More beneath the surface of Rocky's unique Fitzroy Barrage
STANDING atop the barrage with families milling past, Cr Fisher shared the pride many expressed over the unique piece of infrastructure.
The Fitzroy Barrage was celebrated yesterday in a one-in-three year open day event.
It was an opportunity for locals to learn about one of the region's most significant pieces of infrastructure, and take in the spectacular view from atop the 37-year-old barrage.
As they milled past, Cr Fisher told families to keep an eye out for bull sharks, which have been spotted in the waterway recently.
It's not the first time the creatures have been spotted lurking in our waters, with this fisherman reeling one in from a kayak in 2014.
But it wasn't just the river which captured an estimated 5000 people's attention yesterday.
Perfect weather shone over the event, which boasted a range of activities, information stalls, food and attractions aimed at educating locals on the Fitzroy.
Cr Fisher took the opportunity to take his hat off to the former council of the day, who had the foresight to flood and drought proof the "river city".
He said Rockhampton had enough water to nearly double its population, a goal today's Rockhampton Regional Council is actively working towards.
The barrage separates the fresh water upstream from the tidal salt water downstream.
Fitzroy River Water manager Jason Plumb said CCTV footage often captured crocodiles lazing by the barrage drinking up the freshwater as it flowed through.
Koorana Crocodile Farm's Adam Lever was also on hand to offer a hands-on experience with crocodiles, but also teach them of the dangers.
"There are crocodiles in the Fitzroy River so people want to have a bit of an understanding of what they feel like, what they look like, without having to reach over the side of a boat and grab one," he said.
With him was hand-raised Harley, a three-year-old crocodile, hand fed after not eating well, and now very much a "mumma's boy".
He was the star attraction for children and young adults keen for their first encounter.
"The intrigue of crocodiles is the mystery," Adam said.
"It's an animal that not many people ever get a chance to be around, and if they are around it they are usually too frightened to enjoy the experience.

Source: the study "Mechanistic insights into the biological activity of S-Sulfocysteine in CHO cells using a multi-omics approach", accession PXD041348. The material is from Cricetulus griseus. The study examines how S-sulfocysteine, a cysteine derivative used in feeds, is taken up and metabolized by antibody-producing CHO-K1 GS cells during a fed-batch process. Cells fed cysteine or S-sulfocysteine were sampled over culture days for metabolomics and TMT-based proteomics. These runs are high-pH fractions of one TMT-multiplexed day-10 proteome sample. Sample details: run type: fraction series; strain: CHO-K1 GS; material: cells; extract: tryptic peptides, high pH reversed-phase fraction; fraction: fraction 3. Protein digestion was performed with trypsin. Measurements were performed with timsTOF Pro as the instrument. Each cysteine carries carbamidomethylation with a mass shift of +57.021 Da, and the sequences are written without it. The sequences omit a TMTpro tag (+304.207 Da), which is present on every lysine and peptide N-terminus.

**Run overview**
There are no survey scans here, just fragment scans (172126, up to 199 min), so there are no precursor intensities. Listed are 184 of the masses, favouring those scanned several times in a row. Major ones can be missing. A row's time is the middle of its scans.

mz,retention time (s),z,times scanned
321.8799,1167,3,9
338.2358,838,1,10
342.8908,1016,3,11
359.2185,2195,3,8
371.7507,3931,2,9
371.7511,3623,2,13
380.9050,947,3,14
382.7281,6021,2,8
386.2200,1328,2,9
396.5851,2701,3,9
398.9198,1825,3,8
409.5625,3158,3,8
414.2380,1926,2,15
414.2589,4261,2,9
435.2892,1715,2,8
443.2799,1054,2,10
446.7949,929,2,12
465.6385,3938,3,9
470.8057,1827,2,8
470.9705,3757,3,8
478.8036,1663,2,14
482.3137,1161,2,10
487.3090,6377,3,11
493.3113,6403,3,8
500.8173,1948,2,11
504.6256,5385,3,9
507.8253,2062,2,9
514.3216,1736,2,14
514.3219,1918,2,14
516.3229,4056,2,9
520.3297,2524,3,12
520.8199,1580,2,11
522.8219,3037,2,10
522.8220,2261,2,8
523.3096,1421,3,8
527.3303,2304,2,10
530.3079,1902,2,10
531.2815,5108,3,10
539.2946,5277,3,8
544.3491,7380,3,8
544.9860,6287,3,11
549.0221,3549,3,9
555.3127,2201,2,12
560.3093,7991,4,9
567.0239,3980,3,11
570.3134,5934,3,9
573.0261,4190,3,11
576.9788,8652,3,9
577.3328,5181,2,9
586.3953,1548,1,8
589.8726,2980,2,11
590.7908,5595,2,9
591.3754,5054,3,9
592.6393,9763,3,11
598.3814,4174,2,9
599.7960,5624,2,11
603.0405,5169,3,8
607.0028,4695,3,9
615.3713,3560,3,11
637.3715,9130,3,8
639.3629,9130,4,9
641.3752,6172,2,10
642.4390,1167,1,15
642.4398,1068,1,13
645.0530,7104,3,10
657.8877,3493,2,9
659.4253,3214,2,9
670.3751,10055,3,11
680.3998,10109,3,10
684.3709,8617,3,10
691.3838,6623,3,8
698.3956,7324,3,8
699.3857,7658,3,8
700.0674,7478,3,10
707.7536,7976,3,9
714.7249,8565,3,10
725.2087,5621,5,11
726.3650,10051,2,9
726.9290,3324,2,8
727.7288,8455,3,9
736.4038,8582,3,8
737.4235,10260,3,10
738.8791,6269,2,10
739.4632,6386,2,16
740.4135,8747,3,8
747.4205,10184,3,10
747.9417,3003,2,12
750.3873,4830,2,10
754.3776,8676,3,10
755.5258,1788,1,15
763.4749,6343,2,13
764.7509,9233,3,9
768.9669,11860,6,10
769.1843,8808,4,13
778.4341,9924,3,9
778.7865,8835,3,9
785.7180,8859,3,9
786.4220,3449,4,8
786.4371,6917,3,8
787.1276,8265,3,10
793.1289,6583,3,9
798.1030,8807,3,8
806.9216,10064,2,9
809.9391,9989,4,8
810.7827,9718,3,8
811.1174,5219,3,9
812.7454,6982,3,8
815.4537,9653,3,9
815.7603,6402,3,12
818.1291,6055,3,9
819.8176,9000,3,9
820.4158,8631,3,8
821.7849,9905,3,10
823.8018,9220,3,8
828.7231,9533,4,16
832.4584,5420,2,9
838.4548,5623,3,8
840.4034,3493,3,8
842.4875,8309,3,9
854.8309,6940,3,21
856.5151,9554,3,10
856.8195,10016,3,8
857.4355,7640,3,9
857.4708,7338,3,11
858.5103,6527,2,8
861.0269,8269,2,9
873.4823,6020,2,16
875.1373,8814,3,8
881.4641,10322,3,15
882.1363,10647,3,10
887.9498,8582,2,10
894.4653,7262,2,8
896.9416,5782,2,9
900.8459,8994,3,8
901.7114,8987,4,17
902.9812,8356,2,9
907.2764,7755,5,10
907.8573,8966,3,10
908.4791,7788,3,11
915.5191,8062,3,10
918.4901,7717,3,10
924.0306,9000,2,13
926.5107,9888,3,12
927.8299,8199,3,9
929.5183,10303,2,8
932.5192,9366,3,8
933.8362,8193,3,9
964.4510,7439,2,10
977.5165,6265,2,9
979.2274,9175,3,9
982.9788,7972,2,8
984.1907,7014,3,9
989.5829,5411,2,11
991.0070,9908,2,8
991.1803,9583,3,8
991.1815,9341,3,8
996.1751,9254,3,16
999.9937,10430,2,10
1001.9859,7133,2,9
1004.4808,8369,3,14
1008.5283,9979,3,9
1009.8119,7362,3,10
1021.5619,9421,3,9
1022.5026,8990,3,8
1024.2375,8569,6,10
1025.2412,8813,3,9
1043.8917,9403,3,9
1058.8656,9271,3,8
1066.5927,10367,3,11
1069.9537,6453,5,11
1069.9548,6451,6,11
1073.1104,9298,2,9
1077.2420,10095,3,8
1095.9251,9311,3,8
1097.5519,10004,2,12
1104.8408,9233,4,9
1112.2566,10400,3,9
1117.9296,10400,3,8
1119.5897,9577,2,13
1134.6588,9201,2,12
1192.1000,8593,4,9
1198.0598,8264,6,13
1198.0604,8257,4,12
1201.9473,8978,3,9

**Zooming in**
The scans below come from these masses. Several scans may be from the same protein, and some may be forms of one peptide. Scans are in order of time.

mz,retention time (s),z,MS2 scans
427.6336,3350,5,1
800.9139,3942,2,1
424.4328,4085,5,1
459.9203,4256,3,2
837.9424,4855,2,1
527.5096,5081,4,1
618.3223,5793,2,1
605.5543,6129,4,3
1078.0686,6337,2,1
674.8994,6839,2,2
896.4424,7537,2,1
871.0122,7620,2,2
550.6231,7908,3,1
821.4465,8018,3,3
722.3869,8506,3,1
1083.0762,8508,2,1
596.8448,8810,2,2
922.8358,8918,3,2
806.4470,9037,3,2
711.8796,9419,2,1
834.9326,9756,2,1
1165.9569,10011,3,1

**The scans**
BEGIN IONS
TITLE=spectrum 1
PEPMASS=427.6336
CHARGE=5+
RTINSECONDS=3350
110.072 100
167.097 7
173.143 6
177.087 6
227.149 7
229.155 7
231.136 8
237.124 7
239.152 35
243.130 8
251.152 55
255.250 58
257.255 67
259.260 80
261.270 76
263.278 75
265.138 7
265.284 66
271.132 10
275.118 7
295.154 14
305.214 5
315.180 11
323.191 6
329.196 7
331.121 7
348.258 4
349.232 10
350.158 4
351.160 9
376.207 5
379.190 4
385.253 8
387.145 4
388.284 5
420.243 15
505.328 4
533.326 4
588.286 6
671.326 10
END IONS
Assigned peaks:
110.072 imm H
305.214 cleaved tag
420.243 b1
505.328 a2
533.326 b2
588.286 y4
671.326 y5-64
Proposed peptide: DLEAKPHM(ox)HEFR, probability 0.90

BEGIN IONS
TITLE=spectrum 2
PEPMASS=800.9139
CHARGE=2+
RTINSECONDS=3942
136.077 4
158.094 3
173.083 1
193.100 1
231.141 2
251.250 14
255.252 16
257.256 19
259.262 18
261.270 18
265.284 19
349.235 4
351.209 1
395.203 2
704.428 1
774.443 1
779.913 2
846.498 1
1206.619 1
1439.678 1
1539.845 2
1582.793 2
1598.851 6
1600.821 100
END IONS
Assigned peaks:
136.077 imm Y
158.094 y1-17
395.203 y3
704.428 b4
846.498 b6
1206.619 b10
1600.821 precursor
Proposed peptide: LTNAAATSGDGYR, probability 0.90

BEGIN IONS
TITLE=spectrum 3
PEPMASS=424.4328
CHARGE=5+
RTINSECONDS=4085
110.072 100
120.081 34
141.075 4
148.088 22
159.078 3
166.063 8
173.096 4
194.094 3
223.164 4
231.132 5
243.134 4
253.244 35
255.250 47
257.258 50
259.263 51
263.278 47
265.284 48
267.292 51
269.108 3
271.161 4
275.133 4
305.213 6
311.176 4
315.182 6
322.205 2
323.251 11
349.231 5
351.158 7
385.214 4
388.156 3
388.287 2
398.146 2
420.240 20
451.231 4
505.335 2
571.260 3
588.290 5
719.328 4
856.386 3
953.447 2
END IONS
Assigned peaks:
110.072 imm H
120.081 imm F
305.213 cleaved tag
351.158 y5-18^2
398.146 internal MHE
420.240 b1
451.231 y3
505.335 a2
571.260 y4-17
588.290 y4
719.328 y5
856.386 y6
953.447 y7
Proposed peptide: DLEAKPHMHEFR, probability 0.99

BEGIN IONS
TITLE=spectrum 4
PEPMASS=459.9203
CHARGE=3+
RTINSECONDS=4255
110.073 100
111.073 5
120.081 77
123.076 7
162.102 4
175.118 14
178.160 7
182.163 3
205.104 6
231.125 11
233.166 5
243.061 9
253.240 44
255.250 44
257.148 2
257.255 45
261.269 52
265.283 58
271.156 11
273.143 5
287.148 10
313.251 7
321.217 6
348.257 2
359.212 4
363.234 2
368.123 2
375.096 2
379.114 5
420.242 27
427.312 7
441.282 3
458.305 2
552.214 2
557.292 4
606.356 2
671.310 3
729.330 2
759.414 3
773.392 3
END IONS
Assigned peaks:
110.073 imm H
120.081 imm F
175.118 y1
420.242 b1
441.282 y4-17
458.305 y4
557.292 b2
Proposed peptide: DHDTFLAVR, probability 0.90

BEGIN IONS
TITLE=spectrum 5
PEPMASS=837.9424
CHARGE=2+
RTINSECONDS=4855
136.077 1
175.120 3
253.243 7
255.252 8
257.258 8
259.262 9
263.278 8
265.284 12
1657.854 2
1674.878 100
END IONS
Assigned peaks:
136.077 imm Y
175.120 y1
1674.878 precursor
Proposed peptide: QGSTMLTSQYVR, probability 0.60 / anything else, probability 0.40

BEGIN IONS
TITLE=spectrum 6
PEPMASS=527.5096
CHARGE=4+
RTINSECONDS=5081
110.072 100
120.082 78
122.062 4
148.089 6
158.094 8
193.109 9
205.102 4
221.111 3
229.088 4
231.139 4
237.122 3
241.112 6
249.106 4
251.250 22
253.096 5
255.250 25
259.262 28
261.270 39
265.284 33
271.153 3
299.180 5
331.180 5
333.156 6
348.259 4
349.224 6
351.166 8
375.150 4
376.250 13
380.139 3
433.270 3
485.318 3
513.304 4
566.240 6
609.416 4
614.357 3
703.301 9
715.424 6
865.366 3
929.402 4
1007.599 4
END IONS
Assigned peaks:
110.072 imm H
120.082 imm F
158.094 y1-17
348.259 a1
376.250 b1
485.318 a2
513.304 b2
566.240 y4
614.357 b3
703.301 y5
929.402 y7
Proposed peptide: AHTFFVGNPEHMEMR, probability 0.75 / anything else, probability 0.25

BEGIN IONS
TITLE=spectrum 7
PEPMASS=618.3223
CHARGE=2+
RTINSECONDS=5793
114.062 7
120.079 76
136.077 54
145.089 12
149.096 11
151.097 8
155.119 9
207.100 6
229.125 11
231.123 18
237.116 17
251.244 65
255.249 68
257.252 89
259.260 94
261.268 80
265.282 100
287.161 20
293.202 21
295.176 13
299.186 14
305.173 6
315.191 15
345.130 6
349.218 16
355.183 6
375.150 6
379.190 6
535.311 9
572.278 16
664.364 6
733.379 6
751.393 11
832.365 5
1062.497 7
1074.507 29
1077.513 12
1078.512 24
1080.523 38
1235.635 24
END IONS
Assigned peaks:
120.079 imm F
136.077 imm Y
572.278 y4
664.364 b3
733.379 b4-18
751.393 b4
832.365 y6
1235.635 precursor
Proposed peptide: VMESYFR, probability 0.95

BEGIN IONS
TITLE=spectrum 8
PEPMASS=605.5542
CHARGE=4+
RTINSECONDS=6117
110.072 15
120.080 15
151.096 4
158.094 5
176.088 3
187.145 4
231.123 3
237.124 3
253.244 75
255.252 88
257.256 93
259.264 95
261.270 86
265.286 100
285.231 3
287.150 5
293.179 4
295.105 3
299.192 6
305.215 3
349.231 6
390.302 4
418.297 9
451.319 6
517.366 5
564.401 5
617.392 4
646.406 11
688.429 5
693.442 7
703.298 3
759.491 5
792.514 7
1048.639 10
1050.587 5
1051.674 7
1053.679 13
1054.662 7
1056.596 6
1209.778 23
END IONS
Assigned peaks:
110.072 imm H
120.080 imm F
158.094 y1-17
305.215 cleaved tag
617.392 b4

"So we like to get people face to face, hands upon hands, touch the animal, smell it, just get into the whole atmosphere of the crocodile."
He said most people were surprised by how soft Harley was, and while he described him as a "beautiful, soft subtle creature", Adam had a simple warning.
"Don't go near them, just leave them alone," he said.
"This is a dangerous animal if you want to push your luck around them they will usually push the luck back as well."
Cr Fisher stressed Rockhampton stands alone as the only city who to proudly own its own water storage.
"We are the only community in the whole of Australia that not only owns its storage, but also owns a barrage or a dam," he said.
"When you look at it State Governments can't even build a dam and yet we have got the city of Rockhampton and we have achieved this wonderful thing.
"People have had fun, people have really enjoyed it, it's a beautiful spot," he said.
"Anyone who likes to take a camera - look at the view - we are the river city and it doesn't get much better than this."
Fast 5 Fitzroy Barrage facts:
- The Fitzroy Barrage and the Glenmore Water Treatment Plant were constructed in 1970 and 1971.
- The Barrage separates the fresh water upstream from the tidal salt water downstream.
- The Barrage operates through 18 remotely operated vertical lift gates.
- The Barrage provides a water storage that extends approximately 60 km upstream with a volume of 74,390 megalitres.
- A fish ladder allows water flowing from the upper level of the river to the below barrage level so that juvenile fish can navigate safely upstream through the Barrage, improving habitat connectivity.